Sweet adduces the eucharistic context of Didache 10:6 as pointing to the same context for Rev: 22:20. There, in connection with the Lord's Supper, is found the exhortation "Let grace [Jesus] come and may this world pass away. Hosanna to the God of David. If anyone is holy, let him come; if anyone is not, let him repent. Maran Atha ["Come Lord"]. Amen" (cf. the parallels in Rev. 22:11b, 16-17, 20). Also, like Revelation, the passage is set in a context contrasting Christians, false Christians (e.g., Didache 11), and unbelievers, who are called "dogs" (Didache 9.5). Sweet also cites other commentators in support of the idea that "Lord Come" was used in early Christianity to underscore the validity of curses (cf. Rev. 22:18-20) and in the context of the Lord's Supper (cf. 1 Cor. 11:27-32 with 1 Cor. 16:2, 20-22).


1 Anthony C. Thiselton, The First Epistle to the Corinthians: A Commentary on the Greek Text (2000), p. 80.

2 Ibid., p. 926.

3 G.K. Beale, The book of Revelation: A Commentary on the Greek Text (1999), p. 1155. Italic and brackets original, bold mine.


This answer adds some supplementary material to the fine answer already posted.

Sebastian Brock records particular comment on his preferred form of maranatha in the preface to the collection of his essays, Fire from Heaven: Studies in Syriac Theology and Liturgy (Ashgate, 2006), p. vi:

Invocations of the Holy Spirit are found in all liturgical traditions but are particularly prominent in those of the Christian East. Syriac liturgical texts provide a number of important insights into early developments.... A basic distinction is provided by the choice of verb used: where the verb 'come' is employed, the Spirit will be the subject, whereas if it is the verb 'send', the Spirit will be the object. Early texts such as the Acts of Thomas indicate that the verb 'come', in the imperative, was already present at an early date in invocations addressed to the Spirit of Christ. Very probably the roots of this usage lie in the Aramaic phrase maranatha, best interpreted as marana tha, 'our Lord, come!', in Pauls' First Letter to the Corinthians (16:22). [bold added]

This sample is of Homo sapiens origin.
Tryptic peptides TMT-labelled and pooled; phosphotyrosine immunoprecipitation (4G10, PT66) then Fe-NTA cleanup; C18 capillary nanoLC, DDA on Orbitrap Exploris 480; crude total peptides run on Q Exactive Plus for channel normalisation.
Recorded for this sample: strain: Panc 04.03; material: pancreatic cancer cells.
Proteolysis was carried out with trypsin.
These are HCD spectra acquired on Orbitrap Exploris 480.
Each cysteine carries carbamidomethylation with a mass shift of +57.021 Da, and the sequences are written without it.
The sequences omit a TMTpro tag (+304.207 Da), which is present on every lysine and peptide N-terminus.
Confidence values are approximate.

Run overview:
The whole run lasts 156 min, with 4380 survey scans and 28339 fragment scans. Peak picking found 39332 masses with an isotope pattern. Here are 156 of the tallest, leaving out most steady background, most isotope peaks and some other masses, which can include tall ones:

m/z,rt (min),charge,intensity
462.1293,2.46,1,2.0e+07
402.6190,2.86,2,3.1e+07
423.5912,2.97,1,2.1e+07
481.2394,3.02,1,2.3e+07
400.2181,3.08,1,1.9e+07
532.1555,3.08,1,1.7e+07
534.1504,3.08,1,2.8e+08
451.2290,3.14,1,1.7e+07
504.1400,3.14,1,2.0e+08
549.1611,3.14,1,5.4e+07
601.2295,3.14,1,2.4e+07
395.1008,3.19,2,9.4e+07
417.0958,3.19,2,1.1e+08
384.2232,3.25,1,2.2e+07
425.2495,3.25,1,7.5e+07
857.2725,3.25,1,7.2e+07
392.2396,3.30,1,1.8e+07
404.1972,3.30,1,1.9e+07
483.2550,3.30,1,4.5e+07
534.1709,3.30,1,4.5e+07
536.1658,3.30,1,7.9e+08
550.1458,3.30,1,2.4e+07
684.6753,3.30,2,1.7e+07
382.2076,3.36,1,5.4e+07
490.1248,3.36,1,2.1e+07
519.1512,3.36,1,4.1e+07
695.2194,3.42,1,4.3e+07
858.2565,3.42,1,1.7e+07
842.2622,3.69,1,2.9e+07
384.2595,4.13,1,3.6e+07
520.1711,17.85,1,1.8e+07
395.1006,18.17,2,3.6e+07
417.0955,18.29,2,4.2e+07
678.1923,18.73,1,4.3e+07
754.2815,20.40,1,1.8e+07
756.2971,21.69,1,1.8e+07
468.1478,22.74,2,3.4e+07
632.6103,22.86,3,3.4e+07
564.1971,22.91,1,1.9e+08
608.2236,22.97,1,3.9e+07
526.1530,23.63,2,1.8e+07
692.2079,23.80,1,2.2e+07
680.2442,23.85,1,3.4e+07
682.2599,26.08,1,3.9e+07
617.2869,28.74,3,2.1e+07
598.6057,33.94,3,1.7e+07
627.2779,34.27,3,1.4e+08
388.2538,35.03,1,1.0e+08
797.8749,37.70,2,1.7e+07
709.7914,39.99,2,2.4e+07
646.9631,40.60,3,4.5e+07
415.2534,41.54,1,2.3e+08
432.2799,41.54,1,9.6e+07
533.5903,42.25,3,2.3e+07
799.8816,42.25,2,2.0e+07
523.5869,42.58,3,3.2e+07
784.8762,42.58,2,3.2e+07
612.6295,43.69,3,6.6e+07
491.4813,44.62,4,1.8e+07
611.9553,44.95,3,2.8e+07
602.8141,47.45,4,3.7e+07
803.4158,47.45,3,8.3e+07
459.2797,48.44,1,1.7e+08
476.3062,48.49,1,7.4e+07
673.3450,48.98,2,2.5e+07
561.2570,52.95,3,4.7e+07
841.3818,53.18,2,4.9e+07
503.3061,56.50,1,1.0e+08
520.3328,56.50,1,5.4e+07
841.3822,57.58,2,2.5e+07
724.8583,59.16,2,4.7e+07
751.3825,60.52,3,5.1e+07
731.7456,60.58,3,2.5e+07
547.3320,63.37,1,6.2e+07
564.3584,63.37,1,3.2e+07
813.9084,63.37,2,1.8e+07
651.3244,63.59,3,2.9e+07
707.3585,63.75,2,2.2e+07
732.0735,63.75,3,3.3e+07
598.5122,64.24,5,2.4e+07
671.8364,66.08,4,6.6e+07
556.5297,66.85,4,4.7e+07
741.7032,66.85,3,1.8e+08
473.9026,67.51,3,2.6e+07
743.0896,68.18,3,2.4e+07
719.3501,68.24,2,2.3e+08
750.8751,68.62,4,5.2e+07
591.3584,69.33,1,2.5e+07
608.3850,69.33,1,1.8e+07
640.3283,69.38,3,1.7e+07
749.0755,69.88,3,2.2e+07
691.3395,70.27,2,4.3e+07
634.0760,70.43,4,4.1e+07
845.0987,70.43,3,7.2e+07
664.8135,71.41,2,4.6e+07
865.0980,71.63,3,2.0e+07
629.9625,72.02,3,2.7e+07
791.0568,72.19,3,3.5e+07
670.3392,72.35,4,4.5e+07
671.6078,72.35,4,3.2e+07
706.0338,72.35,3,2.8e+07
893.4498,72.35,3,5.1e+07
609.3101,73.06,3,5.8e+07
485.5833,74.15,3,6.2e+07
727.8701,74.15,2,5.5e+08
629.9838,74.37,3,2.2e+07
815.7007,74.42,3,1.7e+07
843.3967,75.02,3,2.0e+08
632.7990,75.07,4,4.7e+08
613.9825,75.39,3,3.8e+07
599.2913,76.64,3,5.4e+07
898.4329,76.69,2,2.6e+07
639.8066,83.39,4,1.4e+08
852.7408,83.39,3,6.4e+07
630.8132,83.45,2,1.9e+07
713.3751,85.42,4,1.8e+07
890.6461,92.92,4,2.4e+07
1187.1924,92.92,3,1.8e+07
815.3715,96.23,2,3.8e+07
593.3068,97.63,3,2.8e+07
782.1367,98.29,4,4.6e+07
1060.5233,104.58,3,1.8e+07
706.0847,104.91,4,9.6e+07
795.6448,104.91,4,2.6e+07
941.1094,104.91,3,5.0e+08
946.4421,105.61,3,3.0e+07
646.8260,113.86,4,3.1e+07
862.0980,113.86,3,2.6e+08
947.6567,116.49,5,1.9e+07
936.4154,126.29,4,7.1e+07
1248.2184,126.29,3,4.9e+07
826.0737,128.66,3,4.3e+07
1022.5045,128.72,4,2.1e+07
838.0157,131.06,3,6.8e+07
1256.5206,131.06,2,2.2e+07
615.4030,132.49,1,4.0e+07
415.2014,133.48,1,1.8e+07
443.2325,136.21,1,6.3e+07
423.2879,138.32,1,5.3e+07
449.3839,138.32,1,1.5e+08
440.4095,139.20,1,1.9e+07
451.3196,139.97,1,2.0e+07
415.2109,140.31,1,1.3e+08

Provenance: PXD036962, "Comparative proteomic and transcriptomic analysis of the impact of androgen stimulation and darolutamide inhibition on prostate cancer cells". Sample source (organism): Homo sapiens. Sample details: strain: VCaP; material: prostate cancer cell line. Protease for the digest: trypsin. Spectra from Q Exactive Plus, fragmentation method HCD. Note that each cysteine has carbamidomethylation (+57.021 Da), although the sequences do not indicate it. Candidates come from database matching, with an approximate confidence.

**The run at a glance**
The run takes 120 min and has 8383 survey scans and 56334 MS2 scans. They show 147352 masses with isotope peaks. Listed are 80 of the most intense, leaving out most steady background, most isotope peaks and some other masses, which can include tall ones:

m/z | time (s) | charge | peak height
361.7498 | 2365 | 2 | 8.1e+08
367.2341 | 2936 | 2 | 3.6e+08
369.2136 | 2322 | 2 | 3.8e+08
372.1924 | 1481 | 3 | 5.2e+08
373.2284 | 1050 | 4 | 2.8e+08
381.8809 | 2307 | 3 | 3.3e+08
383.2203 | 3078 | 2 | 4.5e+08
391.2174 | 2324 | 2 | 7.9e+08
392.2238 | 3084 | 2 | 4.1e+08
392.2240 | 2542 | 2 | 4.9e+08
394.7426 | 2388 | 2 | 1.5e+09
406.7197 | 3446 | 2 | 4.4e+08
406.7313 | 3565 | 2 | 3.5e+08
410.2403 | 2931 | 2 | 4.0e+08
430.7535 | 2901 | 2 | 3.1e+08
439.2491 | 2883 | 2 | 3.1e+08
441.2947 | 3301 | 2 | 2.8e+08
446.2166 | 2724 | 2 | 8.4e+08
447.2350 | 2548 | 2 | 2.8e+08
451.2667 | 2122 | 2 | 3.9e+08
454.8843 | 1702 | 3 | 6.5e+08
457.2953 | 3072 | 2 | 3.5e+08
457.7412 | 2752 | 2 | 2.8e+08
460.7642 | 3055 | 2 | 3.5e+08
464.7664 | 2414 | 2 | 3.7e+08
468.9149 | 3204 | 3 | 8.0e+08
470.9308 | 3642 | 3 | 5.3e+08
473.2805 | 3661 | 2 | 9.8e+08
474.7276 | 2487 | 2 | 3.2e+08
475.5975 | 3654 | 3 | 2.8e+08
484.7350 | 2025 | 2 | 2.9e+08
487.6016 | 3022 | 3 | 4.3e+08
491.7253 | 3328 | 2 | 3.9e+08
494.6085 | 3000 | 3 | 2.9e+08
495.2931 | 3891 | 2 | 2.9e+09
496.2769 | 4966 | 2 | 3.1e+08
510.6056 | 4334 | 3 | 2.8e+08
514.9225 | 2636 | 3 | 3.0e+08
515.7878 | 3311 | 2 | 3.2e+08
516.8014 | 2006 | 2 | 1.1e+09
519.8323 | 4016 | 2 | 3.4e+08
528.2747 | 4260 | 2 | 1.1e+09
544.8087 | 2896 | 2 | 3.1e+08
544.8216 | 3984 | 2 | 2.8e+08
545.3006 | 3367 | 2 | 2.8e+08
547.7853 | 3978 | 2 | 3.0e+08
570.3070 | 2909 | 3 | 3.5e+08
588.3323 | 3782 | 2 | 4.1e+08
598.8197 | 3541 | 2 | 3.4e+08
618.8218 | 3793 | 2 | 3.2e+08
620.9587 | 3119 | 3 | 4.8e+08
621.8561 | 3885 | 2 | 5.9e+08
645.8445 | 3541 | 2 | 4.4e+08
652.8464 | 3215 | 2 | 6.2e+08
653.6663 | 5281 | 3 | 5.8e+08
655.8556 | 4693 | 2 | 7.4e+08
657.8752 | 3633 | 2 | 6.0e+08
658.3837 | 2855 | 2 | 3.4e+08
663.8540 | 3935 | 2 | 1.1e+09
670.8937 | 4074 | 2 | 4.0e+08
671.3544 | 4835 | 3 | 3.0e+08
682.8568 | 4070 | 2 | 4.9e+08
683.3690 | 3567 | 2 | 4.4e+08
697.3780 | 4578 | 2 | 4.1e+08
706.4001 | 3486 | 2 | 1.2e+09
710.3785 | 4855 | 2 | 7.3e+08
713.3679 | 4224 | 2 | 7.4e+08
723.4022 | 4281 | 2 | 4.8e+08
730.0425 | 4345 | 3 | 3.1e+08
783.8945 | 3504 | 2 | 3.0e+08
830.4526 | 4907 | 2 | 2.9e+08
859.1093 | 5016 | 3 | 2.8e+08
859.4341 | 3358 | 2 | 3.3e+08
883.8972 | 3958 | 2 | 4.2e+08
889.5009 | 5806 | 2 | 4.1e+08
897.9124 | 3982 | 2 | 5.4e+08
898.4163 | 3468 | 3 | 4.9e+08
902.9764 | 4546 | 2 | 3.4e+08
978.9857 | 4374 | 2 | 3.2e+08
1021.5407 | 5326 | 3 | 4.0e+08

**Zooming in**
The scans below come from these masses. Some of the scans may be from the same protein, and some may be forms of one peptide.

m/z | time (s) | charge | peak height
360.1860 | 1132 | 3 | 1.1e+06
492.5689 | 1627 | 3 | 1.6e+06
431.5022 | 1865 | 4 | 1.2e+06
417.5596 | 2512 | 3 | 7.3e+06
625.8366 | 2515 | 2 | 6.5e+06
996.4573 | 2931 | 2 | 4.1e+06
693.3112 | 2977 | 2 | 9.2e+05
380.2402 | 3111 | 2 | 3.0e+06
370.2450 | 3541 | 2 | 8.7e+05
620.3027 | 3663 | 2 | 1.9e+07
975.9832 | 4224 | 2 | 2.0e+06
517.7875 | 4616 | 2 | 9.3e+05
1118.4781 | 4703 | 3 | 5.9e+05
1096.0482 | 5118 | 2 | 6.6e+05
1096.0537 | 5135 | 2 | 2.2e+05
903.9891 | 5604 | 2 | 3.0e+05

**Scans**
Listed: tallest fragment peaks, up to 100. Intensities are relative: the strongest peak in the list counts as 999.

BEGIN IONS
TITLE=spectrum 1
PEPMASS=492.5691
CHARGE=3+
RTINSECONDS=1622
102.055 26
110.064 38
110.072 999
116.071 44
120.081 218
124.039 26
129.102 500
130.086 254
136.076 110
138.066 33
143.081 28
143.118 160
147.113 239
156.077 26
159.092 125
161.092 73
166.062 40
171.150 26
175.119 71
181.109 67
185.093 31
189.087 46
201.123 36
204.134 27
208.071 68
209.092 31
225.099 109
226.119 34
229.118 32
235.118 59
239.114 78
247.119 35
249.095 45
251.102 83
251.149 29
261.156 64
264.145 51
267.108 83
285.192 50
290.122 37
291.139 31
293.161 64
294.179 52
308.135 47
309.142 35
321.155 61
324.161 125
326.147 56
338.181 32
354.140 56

He discusses this in 'The Epiklesis in the Antiochene Baptismal Ordines', fn. 71 (ch. VII in this collection), where he cites J.A. Emerton's 'MARANATHA and EPHPHATHA', Journal of Theological Studies 18/2 (1967): 427 as his authority. Emerton adduces Aramaic evidence from Qumran and Murraba'at that points in the direction of the marana tha form, although he is careful enough to point out that it is suggestive rather than conclusive.

There has been some push back on the dominant view that marana tha is to be preferred, this from Jean-Claude Moreau, "MARANATHA", Revue biblique 118/1 (2011): 51-75 -

Nowadays, we are used to dividing the Maranatha of 1 Co 16:22 as Marana tha “Our Lord, come” rather than as Maran atha, “Our Lord has come, is here”. In fact, the apheretic imperative belongs to Eastern Aramaic, so the verbal form is necessarily dissyllabic, and the substratum of atha can only be the perfect form ’atā, before which one can only write māran. Three other facts confirm this result: in the Didache, the formula refers to the current presence of the Lord; the split Marana tha is attested neither in the Greek manuscripts nor in the versions; the Fathers of the Church always read Maran atha and modern interpretation rests only on a comparison with the ending of Revelation.

Still, it is worth noting that Emerton (see above) claims that the maran 'atha form "need not, though it may, be an imperative".

As to why Paul might have used Aramaic at this point, a recent article makes the argument:

In 1 Cor 16:22, Paul concludes his letter with a curse against anyone that does not love the Lord followed immediately by the Aramaic expression µαράνα θά. Curses were used in antiquity to restrain rivals by threatening to inflict them with harm or death. Voces mysticae—mystically powerful foreign language words—were frequently employed in curses and many were derived from Hebrew or Aramaic. Curses were widely feared and numerous curses have been discovered in Roman Korinthia. Paul’s conditional curse in 16:22 serves as a final persuasive technique to change the Corinthians’ factional behavior by restraining his rivals through their fear of curses and the power of µαράνα θά as voces mysticae.

= published abstract from John Fotopoulos, "Paul’s Curse of Corinthians: Restraining Rivals with Fear and Voces Mysticae (1 Cor 16:22)", Novum Testamentum 56/3 (2014): 275–309.


μαράνα θά (maranatha, מָרָנָא תָא) in 1 Cor. 16:22 is not Greek nor is it Hebrew. The Syriac Peshitta, closely related to Aramaic gives a hint because ܡܳܪܱܢ ܐܷܬ݂ܴܐ in Syriac actually means "my Lord come." Thus, (as Susan mentioned) it is an Aramaic phrase probably first used by Jewish Christians (also Samaritan and Syrian Christians) in worship, and, like hallelujah, amen, and hosanna, was carried over to the Gentile Christians in worship. Apparently the Corinthians understood what it meant.

However, since scholars think it is bad Aramaic, maybe it's origin is Antioch, Syria.